Invasive Behavioral Events: Lessons from Invasive Species
The stability of an ecosystem, including the species that occupy it, can be disrupted when an invasive species appears in it. Add a non-native predator to an environment and the result can be like adding a fox to a hen house: devastating. The same thing happens at a behavioral level when new conditions, coactors, or the like are introduced into behaviorally stable environments. If responding is maintained by one schedule of reinforcement, adding another changes the behavior maintained by the first. Introduce a new child into a playgroup and the smooth functioning of the group can be disrupted. In the world of business, when companies merge there often are clashes as different ways people in the two companies have of doing things conflict. The latter—mergers—can lead to wars among nations, as well. Sometimes when invasive species appear, the ecosystem assimilates it without destroying extant species, but at least equally as often there is a clear winner and a clear loser. The same is true of behavioral systems. With responding maintained by a schedule of reinforcement, adding a new one almost invariably changes the rate and pattern of the responding maintained by the original schedule. With other types of intruded events, like stimuli, habituation seems to be more the rule. Thus, the first time a light is introduced, behavior is disrupted, but with repeated experience with the light, responding generally returns to the same-old, same-old. New children, like lights, also tend to become assimilated into the group. Merged corporate cultures sometimes resemble one of the merged company’s cultures and sometimes the other, and sometimes the new culture is a blend of the two older ones.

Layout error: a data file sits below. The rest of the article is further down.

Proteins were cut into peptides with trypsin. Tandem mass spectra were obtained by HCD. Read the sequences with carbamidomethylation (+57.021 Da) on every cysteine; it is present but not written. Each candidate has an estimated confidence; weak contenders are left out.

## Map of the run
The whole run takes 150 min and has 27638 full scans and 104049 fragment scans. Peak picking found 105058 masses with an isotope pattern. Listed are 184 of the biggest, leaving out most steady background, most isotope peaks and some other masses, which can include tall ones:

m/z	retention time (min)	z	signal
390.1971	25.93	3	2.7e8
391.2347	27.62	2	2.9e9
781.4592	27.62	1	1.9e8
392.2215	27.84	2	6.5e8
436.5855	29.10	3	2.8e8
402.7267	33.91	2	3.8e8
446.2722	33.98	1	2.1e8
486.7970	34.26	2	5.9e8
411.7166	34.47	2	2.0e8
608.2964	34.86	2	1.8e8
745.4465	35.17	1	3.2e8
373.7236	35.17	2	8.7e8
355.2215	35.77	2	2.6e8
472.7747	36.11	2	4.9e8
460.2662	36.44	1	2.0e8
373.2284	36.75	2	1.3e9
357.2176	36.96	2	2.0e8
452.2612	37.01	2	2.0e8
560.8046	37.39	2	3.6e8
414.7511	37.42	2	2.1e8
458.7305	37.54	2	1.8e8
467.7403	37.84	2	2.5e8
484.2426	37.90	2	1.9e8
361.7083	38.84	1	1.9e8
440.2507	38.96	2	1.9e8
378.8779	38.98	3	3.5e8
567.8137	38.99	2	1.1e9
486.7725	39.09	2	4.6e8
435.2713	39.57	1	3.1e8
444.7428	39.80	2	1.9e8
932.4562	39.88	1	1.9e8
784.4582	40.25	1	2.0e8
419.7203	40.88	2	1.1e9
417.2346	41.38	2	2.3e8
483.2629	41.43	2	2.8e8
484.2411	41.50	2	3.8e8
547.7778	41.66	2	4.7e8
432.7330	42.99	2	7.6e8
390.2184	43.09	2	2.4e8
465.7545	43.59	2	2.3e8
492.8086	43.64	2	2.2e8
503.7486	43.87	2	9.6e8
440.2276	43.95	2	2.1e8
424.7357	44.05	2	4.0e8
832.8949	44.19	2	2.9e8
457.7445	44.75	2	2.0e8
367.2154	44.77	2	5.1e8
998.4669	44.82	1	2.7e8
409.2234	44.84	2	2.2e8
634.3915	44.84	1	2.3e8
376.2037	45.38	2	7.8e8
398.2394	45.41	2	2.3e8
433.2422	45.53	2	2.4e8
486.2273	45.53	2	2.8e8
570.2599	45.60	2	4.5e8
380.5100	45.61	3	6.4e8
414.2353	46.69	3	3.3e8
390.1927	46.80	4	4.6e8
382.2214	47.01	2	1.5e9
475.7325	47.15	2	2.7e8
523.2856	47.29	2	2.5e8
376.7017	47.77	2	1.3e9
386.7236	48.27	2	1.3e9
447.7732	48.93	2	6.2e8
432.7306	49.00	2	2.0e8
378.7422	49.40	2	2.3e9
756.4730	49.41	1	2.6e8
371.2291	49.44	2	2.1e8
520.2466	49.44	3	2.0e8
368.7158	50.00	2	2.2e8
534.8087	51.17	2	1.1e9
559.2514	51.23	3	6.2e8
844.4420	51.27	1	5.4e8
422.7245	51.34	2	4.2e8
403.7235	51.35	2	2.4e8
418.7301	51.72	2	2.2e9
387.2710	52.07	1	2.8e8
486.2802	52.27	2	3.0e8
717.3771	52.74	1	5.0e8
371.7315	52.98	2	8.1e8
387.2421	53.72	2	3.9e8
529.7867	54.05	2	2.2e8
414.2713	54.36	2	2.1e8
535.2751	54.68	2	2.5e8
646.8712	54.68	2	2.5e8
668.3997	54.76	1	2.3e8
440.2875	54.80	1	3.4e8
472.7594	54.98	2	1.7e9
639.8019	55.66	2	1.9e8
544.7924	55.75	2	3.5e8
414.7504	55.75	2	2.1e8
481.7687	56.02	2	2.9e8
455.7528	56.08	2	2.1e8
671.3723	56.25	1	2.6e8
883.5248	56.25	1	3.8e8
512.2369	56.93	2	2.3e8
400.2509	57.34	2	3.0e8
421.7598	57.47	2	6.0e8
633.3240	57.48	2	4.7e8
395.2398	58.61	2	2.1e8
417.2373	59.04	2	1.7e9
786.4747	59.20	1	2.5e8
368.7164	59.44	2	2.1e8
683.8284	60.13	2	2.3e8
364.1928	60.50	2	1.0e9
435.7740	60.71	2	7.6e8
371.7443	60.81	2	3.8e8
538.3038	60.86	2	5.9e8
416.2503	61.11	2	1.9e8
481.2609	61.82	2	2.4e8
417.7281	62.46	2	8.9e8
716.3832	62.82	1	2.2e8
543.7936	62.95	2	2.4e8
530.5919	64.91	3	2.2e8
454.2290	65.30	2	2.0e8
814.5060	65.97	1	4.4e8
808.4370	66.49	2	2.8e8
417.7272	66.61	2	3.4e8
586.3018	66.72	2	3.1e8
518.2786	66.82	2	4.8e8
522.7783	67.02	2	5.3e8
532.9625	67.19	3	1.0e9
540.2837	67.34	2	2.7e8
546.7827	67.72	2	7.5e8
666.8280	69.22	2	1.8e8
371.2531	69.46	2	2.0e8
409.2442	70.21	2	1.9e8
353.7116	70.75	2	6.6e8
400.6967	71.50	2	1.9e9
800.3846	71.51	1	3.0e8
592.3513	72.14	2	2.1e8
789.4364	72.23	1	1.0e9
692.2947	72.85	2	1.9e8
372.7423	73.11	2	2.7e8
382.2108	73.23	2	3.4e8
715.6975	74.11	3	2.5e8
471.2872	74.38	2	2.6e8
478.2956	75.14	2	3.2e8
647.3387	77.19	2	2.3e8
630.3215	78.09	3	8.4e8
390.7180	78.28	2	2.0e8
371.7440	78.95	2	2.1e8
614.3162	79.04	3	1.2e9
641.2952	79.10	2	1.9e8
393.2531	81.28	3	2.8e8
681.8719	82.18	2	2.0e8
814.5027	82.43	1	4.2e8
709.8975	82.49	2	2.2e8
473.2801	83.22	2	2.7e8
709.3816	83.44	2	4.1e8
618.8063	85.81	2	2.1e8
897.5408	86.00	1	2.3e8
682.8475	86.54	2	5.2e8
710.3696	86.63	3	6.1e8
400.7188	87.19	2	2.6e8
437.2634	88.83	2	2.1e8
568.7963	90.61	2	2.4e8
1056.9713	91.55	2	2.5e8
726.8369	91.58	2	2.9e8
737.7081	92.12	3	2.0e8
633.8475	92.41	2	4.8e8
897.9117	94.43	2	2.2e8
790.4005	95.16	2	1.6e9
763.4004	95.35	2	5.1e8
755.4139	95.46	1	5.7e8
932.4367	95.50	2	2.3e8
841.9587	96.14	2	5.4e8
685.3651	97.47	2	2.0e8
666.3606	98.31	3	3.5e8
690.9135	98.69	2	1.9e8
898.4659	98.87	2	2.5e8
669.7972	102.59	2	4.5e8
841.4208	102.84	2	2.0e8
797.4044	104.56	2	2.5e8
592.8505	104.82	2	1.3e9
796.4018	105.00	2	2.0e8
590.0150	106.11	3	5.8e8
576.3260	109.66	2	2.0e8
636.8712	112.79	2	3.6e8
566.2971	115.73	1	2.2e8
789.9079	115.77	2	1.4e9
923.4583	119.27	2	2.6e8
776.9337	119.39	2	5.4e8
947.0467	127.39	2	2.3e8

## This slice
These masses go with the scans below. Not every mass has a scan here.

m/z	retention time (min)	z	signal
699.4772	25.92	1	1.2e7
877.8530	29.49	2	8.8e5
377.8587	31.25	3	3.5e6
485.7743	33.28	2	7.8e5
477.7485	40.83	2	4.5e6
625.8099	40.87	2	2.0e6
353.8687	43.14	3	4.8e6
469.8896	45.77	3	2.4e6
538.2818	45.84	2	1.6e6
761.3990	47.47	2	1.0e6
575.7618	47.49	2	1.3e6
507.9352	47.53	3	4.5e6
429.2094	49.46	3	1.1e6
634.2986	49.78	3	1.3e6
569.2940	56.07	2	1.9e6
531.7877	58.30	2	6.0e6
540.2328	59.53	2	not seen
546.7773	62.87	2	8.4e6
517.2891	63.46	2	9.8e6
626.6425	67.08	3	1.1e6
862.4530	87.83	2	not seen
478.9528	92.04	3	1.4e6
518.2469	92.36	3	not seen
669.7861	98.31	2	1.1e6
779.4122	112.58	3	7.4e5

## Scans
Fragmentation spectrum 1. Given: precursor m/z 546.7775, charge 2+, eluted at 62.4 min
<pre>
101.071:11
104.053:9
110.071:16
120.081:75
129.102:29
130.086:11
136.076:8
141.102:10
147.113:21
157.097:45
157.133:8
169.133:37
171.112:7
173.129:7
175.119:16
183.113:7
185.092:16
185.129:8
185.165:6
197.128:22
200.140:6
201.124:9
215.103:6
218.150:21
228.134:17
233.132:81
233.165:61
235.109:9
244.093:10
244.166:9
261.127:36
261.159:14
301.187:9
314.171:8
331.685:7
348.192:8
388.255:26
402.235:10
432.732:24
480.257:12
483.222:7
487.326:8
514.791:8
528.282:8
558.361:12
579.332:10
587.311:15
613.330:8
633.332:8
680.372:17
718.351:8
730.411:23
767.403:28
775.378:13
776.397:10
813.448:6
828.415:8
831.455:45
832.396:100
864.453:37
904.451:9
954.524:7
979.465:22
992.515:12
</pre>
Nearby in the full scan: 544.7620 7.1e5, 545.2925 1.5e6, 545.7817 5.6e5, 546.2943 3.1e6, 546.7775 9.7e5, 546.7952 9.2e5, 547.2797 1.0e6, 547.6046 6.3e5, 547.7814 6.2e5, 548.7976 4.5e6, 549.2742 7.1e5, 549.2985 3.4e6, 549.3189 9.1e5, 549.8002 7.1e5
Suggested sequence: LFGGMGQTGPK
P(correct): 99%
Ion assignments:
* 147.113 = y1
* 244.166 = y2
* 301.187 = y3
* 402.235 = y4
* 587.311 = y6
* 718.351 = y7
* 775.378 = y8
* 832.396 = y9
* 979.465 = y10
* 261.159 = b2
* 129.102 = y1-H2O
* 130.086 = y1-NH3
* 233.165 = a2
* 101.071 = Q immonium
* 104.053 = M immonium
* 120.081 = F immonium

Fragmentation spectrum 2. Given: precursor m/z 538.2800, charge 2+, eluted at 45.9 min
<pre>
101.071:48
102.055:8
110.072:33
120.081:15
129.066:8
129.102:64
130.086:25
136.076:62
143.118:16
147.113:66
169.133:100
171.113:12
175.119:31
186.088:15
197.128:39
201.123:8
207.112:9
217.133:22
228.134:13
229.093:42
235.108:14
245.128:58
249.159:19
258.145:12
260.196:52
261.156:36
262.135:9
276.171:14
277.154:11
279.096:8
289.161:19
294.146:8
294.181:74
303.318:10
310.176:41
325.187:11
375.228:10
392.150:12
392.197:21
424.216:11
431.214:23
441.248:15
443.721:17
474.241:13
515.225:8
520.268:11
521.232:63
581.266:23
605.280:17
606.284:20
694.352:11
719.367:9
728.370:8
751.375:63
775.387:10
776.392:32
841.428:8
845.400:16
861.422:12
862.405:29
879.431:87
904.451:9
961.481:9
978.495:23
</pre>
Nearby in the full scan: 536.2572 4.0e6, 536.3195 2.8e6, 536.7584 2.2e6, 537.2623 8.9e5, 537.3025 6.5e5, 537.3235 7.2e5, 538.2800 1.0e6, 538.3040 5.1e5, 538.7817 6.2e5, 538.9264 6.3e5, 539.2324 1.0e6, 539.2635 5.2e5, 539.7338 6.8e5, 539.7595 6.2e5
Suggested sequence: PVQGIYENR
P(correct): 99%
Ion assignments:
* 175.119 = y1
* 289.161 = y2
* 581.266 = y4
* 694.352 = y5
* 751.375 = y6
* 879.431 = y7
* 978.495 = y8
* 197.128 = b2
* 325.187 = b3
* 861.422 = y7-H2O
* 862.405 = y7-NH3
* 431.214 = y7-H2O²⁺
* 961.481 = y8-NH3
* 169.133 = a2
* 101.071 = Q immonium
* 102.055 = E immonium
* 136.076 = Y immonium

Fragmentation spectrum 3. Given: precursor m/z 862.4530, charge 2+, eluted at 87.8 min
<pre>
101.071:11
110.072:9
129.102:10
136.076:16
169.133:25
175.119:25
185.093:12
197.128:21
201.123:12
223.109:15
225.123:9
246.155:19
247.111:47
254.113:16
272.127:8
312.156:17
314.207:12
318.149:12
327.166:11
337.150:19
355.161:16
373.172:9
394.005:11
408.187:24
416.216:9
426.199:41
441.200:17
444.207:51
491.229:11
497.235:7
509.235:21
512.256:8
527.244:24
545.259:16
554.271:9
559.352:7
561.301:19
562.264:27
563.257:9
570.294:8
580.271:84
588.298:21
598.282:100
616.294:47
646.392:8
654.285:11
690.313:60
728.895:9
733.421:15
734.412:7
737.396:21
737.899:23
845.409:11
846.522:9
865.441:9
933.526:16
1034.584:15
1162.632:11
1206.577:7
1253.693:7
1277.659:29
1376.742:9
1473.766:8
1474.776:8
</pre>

Behavior analysis, like everything else, abounds with examples of species invasiveness. As ideas in general psychology change, they are infused by the ideas of new generations of behavior analysts. This can be a very enriching invasion, keeping the science up to date with recent developments and practices, but it does change (sometimes long-standing) concepts and principles. A not-so-positive example of invasiveness is a failure of treatment integrity. Things may be clicking along well and then someone fails to do something important in terms of the treatment plan. The effect is often immediate and reversible once the original conditions are reinstated. An integrity failure, however, can set off a chain of events that make recovering the appropriate behavior difficult. An example could be an alcoholic who takes a drink after a long abstinence or a recovering drug user who shoots up after an equal period of abstinence when a setback occurs in another sector of their lives. Being vigilant and attuned to the threats of invasive species and invasive behavioral events may be the best thing that can be done. Keeping them out is important, but when they appear, managing them early seems critical. Quickly reestablishing original conditions with schedules and treatments may minimize disruptions of behavior. Developing systematic methods for assimilating new children and different companies’ practices is a far better approach than throwing children and companies together and hoping for the best.